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Grenoble, August 2011

Eco-peacebuilding in Israel-Palestine

An initiative by Friends of the Earth Middle East to bring together local municipalities and communities to address the threats to their shared environmental resources.

Keywords: | | Palestine | Israel

Wadi Fukin, a small Palestinian village of 1,200 people in the West Bank, sits between Tzur Hadassah, an Israeli community of about 5,000 residents to the West and Betar Ilit, a fast-growing Jewish Orthodox settlement of some 35,000 residents to the East. Proposed by the Palestinian Antiquities Authority to be a UNESCO heritage site, Wadi Fukin, like many Palestinian villages, sits next to the Green Line and risks being separated from its land and neighbors by the Israeli separation wall. However, unlike many Palestinian villages, Wadi Fukin has a strong ally in at least one of its neighboring Israeli towns.

Tzur Hadassah and Wadi Fukin participate in the Good Water Neighbors project run by Friends of the Earth Middle East, a joint Israeli-Palestinian-Jordanian environmental NGO that partners communities together to manage shared resources.

Established in 1994, Friends of the Earth Middle East works to protect the region’s environmental resources and promote cross-border cooperation in managing one of the region’s rapidly disappearing resources: water.

With the Israeli-Palestinian peace process in perpetual gridlock, a lack of sewage treatment, over-pumping of aquifers, and excessive diversion of surface water flows, have created environmental and health hazards for both Israeli and Palestinian communities.

It is within this context that Friends of the Earth Middle East bring together local municipalities and communities to address the threats to their shared environmental resources. Despite cross-border tension, these communities work together to put pressure on their respective governments to address problems surrounding the inadequate management of transboundary resources.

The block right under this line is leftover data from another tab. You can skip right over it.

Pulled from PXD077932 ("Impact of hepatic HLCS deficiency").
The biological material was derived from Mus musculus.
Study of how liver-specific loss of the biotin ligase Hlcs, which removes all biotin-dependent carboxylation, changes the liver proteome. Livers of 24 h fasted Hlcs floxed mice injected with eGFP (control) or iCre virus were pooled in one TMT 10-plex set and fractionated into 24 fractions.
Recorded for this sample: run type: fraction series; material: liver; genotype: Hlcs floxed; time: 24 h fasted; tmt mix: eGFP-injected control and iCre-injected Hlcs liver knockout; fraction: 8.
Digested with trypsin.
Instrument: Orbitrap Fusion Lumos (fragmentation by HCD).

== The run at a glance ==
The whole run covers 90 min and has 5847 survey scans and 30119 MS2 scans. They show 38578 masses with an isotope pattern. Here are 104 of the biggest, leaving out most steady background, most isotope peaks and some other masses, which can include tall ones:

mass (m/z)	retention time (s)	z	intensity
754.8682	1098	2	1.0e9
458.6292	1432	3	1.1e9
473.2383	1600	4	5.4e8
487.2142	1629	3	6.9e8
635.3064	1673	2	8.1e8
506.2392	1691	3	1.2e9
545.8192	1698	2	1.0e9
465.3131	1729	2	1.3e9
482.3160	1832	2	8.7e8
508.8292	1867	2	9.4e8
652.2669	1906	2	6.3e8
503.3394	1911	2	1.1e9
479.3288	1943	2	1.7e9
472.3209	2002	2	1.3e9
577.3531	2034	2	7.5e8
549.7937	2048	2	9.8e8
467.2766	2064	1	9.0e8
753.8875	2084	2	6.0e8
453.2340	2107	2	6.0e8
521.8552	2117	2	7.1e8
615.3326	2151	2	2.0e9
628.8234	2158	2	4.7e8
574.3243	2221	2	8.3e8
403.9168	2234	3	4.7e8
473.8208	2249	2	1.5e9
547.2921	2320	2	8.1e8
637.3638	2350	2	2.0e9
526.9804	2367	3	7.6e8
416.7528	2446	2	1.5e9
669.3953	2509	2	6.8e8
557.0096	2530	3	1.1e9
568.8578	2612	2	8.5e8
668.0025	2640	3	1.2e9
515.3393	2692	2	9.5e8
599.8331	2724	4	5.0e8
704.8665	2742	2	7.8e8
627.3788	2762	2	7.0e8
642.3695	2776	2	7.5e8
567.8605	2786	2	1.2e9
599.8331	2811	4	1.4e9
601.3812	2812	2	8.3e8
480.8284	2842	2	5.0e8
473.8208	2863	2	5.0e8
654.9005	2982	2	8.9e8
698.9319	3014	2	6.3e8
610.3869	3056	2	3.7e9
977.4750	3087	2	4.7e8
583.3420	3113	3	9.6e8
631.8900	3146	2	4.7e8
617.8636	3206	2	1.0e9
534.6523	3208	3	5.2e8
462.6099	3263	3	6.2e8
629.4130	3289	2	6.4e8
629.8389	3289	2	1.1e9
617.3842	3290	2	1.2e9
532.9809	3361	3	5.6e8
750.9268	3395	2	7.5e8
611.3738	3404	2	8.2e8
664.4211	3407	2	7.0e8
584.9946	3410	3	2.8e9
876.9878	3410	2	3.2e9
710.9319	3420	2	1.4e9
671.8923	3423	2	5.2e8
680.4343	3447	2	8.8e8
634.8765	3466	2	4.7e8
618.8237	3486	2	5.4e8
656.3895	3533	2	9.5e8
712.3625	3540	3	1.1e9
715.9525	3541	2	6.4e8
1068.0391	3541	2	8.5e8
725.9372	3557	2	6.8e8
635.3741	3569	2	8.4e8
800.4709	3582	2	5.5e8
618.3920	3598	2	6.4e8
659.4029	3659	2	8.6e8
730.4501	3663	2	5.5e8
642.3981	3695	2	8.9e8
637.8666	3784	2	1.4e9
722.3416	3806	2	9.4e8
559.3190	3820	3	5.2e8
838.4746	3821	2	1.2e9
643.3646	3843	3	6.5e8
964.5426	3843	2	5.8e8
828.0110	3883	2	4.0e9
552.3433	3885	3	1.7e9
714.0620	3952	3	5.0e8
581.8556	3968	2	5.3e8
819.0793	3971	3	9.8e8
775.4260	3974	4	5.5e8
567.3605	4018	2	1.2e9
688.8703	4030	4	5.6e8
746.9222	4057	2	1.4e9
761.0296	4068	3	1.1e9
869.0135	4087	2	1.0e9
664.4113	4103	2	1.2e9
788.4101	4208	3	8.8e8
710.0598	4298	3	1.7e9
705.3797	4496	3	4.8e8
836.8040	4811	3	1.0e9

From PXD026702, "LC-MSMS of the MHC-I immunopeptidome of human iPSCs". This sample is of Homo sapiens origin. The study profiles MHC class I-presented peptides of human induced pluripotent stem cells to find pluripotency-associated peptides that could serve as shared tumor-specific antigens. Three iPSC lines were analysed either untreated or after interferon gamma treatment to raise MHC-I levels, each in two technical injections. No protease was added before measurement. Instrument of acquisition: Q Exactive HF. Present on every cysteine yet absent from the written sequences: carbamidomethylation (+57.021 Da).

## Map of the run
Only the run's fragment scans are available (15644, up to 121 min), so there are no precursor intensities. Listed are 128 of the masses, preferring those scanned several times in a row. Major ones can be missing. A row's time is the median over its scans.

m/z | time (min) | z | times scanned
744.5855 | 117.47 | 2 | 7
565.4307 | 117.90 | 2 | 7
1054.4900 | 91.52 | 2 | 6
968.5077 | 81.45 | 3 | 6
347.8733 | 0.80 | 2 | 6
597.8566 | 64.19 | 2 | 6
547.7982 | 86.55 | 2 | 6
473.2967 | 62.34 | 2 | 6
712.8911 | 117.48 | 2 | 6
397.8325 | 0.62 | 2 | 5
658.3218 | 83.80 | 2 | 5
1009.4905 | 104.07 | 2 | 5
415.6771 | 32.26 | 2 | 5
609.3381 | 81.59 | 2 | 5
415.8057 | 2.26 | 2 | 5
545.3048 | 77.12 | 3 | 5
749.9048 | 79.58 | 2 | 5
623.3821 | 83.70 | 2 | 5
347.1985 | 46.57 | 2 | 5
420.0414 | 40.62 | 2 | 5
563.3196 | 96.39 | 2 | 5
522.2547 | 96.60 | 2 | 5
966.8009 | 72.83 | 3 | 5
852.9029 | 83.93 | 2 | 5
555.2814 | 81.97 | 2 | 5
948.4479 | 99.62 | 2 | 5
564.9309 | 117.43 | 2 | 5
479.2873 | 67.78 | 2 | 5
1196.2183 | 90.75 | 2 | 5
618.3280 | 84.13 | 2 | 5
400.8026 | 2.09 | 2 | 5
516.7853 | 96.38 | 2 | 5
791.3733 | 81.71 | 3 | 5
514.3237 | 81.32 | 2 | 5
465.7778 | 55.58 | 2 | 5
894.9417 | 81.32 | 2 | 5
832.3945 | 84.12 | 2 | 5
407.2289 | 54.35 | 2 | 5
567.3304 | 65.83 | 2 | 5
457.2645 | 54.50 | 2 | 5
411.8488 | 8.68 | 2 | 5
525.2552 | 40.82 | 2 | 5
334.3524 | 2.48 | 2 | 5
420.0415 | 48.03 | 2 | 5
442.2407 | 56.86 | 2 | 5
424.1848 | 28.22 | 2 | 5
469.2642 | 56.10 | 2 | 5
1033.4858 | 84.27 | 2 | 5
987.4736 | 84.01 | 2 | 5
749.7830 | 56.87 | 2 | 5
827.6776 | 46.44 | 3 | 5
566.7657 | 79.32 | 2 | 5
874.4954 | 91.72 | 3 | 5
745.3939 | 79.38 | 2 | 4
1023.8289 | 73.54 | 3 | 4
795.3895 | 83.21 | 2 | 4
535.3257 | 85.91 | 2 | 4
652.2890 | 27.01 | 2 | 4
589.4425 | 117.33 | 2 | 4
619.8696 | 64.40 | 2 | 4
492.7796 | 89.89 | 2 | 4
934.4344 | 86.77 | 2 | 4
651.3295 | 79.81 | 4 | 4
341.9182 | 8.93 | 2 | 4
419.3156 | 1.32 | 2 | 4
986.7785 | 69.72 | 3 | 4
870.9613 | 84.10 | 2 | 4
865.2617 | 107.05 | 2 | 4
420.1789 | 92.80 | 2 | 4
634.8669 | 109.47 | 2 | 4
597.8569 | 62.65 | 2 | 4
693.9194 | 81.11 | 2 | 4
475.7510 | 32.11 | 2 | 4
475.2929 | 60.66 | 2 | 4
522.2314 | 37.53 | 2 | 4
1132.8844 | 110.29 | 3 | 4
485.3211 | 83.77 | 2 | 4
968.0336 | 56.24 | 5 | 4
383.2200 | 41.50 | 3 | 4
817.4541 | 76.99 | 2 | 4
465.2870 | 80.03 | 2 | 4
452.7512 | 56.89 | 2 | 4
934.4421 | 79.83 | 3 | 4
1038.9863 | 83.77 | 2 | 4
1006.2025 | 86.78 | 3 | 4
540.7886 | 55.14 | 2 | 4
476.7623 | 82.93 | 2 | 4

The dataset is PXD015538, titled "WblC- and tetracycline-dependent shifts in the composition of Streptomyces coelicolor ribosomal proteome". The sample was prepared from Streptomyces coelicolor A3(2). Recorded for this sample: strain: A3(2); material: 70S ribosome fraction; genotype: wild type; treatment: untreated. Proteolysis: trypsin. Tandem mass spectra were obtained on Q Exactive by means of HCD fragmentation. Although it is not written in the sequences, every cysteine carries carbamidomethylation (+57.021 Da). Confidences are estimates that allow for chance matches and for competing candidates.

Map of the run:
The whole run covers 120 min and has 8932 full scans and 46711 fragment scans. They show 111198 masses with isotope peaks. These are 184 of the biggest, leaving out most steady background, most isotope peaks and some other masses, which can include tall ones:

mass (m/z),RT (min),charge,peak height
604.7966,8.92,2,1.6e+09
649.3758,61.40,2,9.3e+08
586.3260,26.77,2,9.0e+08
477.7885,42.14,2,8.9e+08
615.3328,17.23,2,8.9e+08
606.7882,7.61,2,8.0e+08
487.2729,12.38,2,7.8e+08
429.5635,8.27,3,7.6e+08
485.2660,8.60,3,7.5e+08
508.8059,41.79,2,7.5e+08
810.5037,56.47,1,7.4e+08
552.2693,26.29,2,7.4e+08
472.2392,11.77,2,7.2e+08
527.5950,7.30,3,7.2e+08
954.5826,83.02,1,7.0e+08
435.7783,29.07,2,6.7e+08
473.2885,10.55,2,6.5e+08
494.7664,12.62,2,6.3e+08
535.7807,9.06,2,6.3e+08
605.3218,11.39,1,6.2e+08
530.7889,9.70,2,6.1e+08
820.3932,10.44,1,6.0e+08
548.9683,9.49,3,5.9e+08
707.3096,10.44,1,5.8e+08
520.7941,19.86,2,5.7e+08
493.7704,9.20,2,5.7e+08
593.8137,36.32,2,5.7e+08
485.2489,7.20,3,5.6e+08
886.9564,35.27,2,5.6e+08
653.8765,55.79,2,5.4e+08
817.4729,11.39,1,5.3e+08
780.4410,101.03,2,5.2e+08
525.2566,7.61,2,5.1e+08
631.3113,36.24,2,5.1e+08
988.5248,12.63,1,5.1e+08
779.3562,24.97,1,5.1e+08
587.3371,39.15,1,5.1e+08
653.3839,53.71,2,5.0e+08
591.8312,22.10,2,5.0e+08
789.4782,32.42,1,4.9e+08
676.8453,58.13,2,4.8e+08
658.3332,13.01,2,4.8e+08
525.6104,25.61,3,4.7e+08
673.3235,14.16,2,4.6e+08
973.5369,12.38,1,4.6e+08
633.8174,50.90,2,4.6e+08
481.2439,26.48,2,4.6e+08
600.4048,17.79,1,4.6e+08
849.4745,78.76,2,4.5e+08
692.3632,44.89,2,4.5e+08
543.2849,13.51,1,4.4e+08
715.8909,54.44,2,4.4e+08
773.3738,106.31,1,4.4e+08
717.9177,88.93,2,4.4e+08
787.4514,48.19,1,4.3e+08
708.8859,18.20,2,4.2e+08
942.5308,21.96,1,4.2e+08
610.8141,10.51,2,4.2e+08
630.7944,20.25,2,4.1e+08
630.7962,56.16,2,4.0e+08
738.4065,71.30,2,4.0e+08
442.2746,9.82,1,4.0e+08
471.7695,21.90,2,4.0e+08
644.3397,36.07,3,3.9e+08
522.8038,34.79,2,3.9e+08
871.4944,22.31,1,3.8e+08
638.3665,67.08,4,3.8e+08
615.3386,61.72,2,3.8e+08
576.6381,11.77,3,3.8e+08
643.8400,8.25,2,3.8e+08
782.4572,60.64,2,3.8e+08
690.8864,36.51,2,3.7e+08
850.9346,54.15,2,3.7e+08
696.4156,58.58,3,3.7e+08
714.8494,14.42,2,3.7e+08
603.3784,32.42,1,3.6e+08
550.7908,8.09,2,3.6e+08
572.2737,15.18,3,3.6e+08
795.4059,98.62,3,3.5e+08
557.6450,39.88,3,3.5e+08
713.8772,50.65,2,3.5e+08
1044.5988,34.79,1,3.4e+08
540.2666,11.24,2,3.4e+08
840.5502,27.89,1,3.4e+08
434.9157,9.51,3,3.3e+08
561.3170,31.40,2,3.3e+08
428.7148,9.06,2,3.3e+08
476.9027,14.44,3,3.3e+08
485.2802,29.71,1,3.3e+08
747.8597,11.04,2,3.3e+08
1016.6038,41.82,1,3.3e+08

With closed borders and the construction of the separation barrier, Israeli and Palestinian contact has become increasingly limited, perpetuating existing fears and stereotypes as well as leaving many Israelis unaware of what life is like for Palestinians in the West Bank and Gaza.

FoEME’s cross-border environmental work has lead to increased contact between communities, resulting in a subtle shift in perceptions at the local level that is translating into action at the higher political level. When the citizens of Tsur Hadassah signed a petition protesting against the route of the separation barrier, they were making a clear statement that they saw Wadi Fukin residents as their neighbors and not their enemy.

« We do not believe that this Barrier will lead to security », commented Dr. Dudy Tzfati from Tsur Hadassah. « Security lies in honoring the rights of the citizens of Wadi Fukin, and in particular, in honoring their right to continue their historical tradition of agriculture so unique to this valley. »

Environmental issues provide a more neutral arena of cooperation, in which communities are more willing to come together to discuss topics of shared consideration - such as regional water pollution or deforestation- in spite of larger political differences.

The pollution of shared aquifers, for example, is a topic of mutual concern for both Israelis and Palestinians. Friends of the Earth Middle East currently has 29 communities involved in its Good Water Neighbors Project which partners Jordanian, Palestinian, and Israeli communities together to manage local water resources. Through the organization of youth camps, school programs, conferences, community meetings, and media tours, FoEME provides community members with environmental education and campaigning tools as well as a platform to address environmental issues in a cooperative fashion.

By bringing communities together, generating awareness, and lobbying governments at the local and regional levels, FoEME has been able to leverage over $120 million invested in partnering communities, mostly on the Palestinian side to improve water supply and sanitation. FoEME actions to rehabilitate the Jordan River have resulted in the building of sewage treatment plants removing sewage from the historic river, establishing eco-tourism and environmental education centers throughout the region, developing plans for peace parks and trails, and even preventing the construction of the section of the separation barrier near Wadi Fukin.

Through FoEME’s initiatives, communities like Wadi Fukin and Tzur Hadassah have been able to work together to protect their environmental resources and to challenge Israeli military policy. Even the settlement of Betar Ilit that overshadows Wadi Fukin, has been forced to stop its sewage spilling onto nearby Palestinian agricultural fields and seeping into shared aquifers. Soon, thanks to World Bank support, a new water supply network will be built for Wadi Fukin, doubling fresh water supply for the village. A study is underway to plan the collection and treatment of the wastewater of Wadi Fukin that currently pollutes shared groundwater.


  • Authors : Nikki Hodgson and Henry Tidy